Rebuttal Practice

A Price Too High

Is Nuclear Power Worth the Risk?

Link to the Text without the New York Times’ interference! 🙂

Bob Herbert asks the question in the Opinion pages of the New York Times. It’s pretty clear from the evidence he cites that he thinks the answer is No, it’s not worth the risk (or Yes, the price is too high, if that’s how you phrase the question).

Since he’s willing (sort of) to go on the record with his objections, let’s examine his essay as an opportunity for rebuttal, the better to understand what rebuttal means when it comes time to craft your own essays, days from now.

Insufficient Evidence Rebuttal
WHAT ISN’T: It’s not an effective rebuttal to request more evidence from the author. If the author offers insufficient evidence, or no evidence at all, one good piece of evidence of your own for an opposing point of view can easily refute it.
WHAT IS: Providing that good evidence is an effective rebuttal.

Irrelevant Evidence Rebuttal
WHAT ISN’T: It’s not an effective rebuttal to complain that you really don’t see what the evidence provided has to do with the argument. If the author offers irrelevant evidence, logic should tell you what the evidence does prove, or could prove.
WHAT IS: Pointing out that the evidence supports a different conclusion than the author’s is an effective rebuttal.

Inconclusive Evidence Rebuttal
WHAT ISN’T: It’s not an effective rebuttal to say that the evidence provided doesn’t quite add up to a proof. If the author offers substantial evidence that doesn’t actually support the argument though, as Bob Herbert does in A Price Too High?, you should be able to identify the logical fallacy at fault.
WHAT IS: Demonstrating how a correct interpretation of the evidence proves something other than the author’s argument is an effective rebuttal. In rebuttal of Bob Herbert’s four-paragraph description of cost overruns, for example, you could say: Herbert makes a good case for unanticipated costs of building nuclear power plants, but offers nothing to indicate that the higher costs are unsustainable. Is the electricity generated by nuclear plants more expensive per kilowatt-hour than coal-fired juice? If it is, he should have said so; probably would have said so. If in fact nuclear power is as affordable as traditional electricity, his fretting about cost overruns is a fruitless complaint without real substance.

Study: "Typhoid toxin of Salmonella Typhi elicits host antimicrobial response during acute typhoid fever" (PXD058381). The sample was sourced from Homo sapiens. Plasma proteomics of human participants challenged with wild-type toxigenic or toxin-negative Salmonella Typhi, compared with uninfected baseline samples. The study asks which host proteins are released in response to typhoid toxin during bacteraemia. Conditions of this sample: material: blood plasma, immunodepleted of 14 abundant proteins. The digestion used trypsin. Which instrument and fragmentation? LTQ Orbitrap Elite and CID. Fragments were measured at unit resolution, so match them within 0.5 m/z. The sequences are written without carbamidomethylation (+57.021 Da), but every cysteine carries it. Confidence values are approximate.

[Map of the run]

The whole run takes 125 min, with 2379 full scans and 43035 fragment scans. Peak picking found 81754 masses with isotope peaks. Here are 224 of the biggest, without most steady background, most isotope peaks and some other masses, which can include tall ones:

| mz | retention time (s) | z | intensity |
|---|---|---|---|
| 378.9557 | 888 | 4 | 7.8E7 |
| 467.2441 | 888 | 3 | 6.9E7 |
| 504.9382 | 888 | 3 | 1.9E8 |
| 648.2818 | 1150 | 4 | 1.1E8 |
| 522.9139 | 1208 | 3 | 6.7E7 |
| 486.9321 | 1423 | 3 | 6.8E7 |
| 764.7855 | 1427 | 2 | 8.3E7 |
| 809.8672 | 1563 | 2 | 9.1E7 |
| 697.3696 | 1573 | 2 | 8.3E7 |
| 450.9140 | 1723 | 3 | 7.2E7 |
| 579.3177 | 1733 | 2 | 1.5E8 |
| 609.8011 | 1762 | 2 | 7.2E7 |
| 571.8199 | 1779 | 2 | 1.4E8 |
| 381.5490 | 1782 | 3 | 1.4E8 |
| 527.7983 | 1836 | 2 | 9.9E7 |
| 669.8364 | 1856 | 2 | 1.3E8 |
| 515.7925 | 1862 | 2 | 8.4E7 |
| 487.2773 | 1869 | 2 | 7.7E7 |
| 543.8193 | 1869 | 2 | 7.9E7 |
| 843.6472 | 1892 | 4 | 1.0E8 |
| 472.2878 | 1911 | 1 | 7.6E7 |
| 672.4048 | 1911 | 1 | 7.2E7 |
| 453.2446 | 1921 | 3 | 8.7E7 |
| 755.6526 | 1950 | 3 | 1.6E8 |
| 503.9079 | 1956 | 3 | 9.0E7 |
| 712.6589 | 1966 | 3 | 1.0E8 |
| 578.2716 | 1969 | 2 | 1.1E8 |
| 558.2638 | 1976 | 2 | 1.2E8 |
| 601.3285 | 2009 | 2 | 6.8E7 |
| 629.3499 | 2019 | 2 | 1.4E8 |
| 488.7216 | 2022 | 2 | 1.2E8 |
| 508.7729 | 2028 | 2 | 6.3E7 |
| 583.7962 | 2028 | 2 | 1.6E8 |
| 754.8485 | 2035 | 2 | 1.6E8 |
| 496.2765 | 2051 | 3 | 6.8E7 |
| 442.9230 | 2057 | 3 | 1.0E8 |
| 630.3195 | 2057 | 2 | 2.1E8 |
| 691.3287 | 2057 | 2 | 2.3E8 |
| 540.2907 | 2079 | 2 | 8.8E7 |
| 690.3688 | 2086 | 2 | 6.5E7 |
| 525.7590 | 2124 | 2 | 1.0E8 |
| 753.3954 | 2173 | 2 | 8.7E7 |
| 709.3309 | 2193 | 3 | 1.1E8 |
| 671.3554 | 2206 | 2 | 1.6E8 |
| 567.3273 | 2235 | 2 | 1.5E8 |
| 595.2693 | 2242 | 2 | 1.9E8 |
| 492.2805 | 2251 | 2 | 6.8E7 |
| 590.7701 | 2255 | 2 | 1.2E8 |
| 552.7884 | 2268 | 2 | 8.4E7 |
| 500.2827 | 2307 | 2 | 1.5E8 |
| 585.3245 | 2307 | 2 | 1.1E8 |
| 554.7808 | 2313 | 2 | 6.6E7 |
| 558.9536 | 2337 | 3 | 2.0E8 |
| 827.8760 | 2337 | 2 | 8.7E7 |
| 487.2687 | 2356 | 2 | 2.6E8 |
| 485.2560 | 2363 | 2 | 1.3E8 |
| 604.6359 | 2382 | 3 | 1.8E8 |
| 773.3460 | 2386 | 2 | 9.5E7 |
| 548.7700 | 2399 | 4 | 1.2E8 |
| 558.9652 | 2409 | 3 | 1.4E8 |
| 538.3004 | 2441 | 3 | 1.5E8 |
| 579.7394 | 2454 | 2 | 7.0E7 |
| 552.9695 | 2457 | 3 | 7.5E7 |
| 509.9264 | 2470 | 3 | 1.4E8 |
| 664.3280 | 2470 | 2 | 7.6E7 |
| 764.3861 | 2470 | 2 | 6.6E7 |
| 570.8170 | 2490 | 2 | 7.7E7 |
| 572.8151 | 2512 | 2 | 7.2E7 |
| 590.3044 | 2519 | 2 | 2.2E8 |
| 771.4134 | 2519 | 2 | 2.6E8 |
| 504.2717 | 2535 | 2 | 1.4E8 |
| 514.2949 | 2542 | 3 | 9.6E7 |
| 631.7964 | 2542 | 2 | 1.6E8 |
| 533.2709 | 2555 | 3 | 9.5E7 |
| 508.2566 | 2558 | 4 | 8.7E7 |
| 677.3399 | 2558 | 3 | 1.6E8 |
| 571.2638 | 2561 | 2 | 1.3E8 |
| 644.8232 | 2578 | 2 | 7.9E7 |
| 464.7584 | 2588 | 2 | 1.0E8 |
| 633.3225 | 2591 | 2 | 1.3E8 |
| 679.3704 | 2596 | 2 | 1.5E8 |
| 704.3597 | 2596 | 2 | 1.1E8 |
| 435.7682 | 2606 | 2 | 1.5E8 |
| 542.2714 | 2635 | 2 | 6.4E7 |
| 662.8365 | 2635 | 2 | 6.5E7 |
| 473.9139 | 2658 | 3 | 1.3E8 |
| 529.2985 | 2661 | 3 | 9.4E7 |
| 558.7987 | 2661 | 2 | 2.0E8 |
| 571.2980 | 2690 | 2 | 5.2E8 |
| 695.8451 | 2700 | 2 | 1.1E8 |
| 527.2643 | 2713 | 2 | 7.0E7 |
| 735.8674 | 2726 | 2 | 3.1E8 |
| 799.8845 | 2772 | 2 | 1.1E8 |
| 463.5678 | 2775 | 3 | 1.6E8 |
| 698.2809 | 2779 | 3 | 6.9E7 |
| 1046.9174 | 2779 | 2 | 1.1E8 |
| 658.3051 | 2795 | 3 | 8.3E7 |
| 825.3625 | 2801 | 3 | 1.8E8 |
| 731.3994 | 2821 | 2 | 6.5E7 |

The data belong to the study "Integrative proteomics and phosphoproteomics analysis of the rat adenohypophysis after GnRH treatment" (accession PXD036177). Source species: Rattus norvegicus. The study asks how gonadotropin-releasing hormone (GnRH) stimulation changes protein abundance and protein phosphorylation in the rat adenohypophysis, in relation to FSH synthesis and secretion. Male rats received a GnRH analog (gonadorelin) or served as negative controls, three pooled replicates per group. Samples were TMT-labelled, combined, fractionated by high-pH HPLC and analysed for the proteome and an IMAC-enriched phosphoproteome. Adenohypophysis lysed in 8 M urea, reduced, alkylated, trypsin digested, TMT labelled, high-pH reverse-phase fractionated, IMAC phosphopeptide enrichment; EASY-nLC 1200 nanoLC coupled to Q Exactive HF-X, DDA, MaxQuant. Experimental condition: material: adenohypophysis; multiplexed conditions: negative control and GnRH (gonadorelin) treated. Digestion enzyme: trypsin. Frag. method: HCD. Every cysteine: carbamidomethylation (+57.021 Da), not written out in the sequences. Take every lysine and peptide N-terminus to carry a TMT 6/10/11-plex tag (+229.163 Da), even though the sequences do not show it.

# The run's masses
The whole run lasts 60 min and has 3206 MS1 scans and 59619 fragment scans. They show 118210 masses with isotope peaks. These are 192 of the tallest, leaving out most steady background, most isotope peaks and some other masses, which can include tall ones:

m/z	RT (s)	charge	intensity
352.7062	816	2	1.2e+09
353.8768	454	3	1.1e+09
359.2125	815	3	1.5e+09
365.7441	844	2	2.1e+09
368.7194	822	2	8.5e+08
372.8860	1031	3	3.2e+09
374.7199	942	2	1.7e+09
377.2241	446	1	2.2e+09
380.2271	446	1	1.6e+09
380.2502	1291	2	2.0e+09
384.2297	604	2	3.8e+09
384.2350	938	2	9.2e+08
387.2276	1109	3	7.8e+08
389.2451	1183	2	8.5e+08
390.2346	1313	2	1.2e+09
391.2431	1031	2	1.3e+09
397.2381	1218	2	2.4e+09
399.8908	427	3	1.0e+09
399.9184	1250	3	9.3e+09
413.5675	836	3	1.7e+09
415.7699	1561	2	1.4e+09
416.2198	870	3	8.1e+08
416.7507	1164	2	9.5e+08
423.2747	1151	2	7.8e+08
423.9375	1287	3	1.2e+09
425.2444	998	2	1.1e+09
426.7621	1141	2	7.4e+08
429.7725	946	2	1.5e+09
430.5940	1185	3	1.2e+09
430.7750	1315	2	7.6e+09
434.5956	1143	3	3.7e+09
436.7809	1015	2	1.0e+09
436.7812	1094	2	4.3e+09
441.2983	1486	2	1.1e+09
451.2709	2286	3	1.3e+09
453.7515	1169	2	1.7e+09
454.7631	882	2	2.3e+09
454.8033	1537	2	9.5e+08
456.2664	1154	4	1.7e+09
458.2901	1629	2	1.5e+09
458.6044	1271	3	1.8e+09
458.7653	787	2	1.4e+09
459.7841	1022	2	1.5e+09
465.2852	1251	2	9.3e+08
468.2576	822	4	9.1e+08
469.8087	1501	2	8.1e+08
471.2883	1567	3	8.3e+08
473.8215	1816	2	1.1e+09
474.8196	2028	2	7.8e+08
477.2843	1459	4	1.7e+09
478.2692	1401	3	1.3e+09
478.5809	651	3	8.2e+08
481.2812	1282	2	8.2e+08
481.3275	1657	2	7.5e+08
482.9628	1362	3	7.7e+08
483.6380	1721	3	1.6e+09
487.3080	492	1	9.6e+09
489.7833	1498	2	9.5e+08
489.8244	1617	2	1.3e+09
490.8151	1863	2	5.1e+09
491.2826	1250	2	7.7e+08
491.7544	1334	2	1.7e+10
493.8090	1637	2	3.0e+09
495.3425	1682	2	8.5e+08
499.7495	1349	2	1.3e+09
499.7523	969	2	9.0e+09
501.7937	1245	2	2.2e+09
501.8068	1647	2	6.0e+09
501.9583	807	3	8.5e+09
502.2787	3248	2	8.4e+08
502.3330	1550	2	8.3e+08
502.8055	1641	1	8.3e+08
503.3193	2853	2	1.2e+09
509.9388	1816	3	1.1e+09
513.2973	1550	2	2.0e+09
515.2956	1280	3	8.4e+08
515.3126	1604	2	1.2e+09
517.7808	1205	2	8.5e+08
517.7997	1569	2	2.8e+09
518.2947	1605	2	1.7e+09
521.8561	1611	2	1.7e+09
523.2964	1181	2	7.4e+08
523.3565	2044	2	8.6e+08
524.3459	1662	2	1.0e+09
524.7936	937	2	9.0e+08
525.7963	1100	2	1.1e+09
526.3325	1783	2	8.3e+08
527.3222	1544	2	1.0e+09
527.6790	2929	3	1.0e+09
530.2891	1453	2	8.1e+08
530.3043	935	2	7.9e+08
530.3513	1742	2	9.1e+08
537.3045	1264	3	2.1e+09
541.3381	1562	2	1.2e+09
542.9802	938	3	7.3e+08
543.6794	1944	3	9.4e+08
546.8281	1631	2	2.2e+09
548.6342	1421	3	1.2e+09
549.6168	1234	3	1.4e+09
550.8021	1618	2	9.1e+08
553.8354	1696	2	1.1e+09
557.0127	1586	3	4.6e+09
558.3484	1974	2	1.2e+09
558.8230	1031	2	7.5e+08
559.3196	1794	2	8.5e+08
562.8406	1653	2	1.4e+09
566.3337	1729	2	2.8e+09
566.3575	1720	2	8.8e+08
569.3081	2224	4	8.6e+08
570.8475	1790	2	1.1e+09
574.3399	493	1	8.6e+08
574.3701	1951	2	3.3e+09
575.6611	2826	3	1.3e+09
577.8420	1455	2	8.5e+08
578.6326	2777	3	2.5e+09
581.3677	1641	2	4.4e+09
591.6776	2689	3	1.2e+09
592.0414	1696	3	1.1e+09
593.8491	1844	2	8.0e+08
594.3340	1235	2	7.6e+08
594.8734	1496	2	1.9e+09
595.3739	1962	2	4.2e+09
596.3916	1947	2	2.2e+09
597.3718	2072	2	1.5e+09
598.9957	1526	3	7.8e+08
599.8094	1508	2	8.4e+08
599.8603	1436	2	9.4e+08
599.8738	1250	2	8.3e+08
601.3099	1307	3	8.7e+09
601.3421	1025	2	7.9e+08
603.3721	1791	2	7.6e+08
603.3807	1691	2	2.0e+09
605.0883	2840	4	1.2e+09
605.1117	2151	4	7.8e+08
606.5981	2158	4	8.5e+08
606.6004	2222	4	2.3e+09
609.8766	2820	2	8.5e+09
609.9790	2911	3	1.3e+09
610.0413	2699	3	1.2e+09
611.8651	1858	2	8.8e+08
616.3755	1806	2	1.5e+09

Stacking the Deck Rebuttal
WHAT ISN’T: It’s not an effective rebuttal to say that the author is unfair to your “side” of the argument and should offer evidence to support your position. But if the author clearly (but usually stealthily) “stacks the deck” by suppressing evidence, as Rob Herbert does in A Price Too High?, you should be able to call him on it easily.
WHAT IS: You could say, for instance: Bob Herbert acts as if the only benefit we obtain from nuclear power is reduced greenhouse gas emissions. If that were the case, the price might truly be too high. But he neglects to mention nuclear power replaces unsustainable fossil fuels; makes us less dependent on foreign oil imports; eliminates the mercury, sulfur, and countless other emissions from burning coal, and improves our national security by making us less beholden to Middle East dictators.

False Analogy Rebuttal
TRUE ANALOGY / FALSE ANALOGY Analogy is prediction based on close comparisons. If I’m planning to release The Matrix Revolutions shortly after the outrageous success of The Matrix and The Matrix Reloaded, I point out that the new film shares the same writing and directing team, an almost identical cast, and the same subject matter as the first two films, and should therefore be a huge success too. What one difference made that analogy false? The new actress who played the Oracle? Or the fact that the script was anticlimactic and the audience was already saturated with better material?
WHAT ISN’T: When Bob Herbert compares the nuclear disaster at Fukushima with the Gulf of Mexico oil spill, he emphasizes that they were both almost unimaginable: nobody could have predicted them, he says. He uses that similarity to prove that a similar nuclear catastrophe could happen here. But surely the fact that Fukushima was unpredictable didn’t cause it to occur. It’s not an effective rebuttal to say that Herbert “uses false analogy” when comparing Fukushima to nuclear plants in the US. But it’s a start.
WHAT IS: An effective rebuttal of a false analogy is one that points out the essential difference that keeps the third Matrix from repeating the first two movies, or in this case, the essential difference between Japanese nuclear plants and US plants. If none are positioned as precariously as Fukushima—on massive, active earthquake-prone fault lines just hundreds of feet from the ocean—he’s got no business saying that the failure of one predicts the failure of the other.

False Choice Rebuttal
FALSE CHOICE Once a false analogy has been made, almost certainly a false choice will follow. Should we put money into getting people jobs, or should we slash government budgets, putting more people out of work? Neither alone may be the real answer, but debates are often framed between two such false choices. The third choice, that we should slash the parts of the budget that reduce employment and spend the savings putting people to work, never gets a hearing.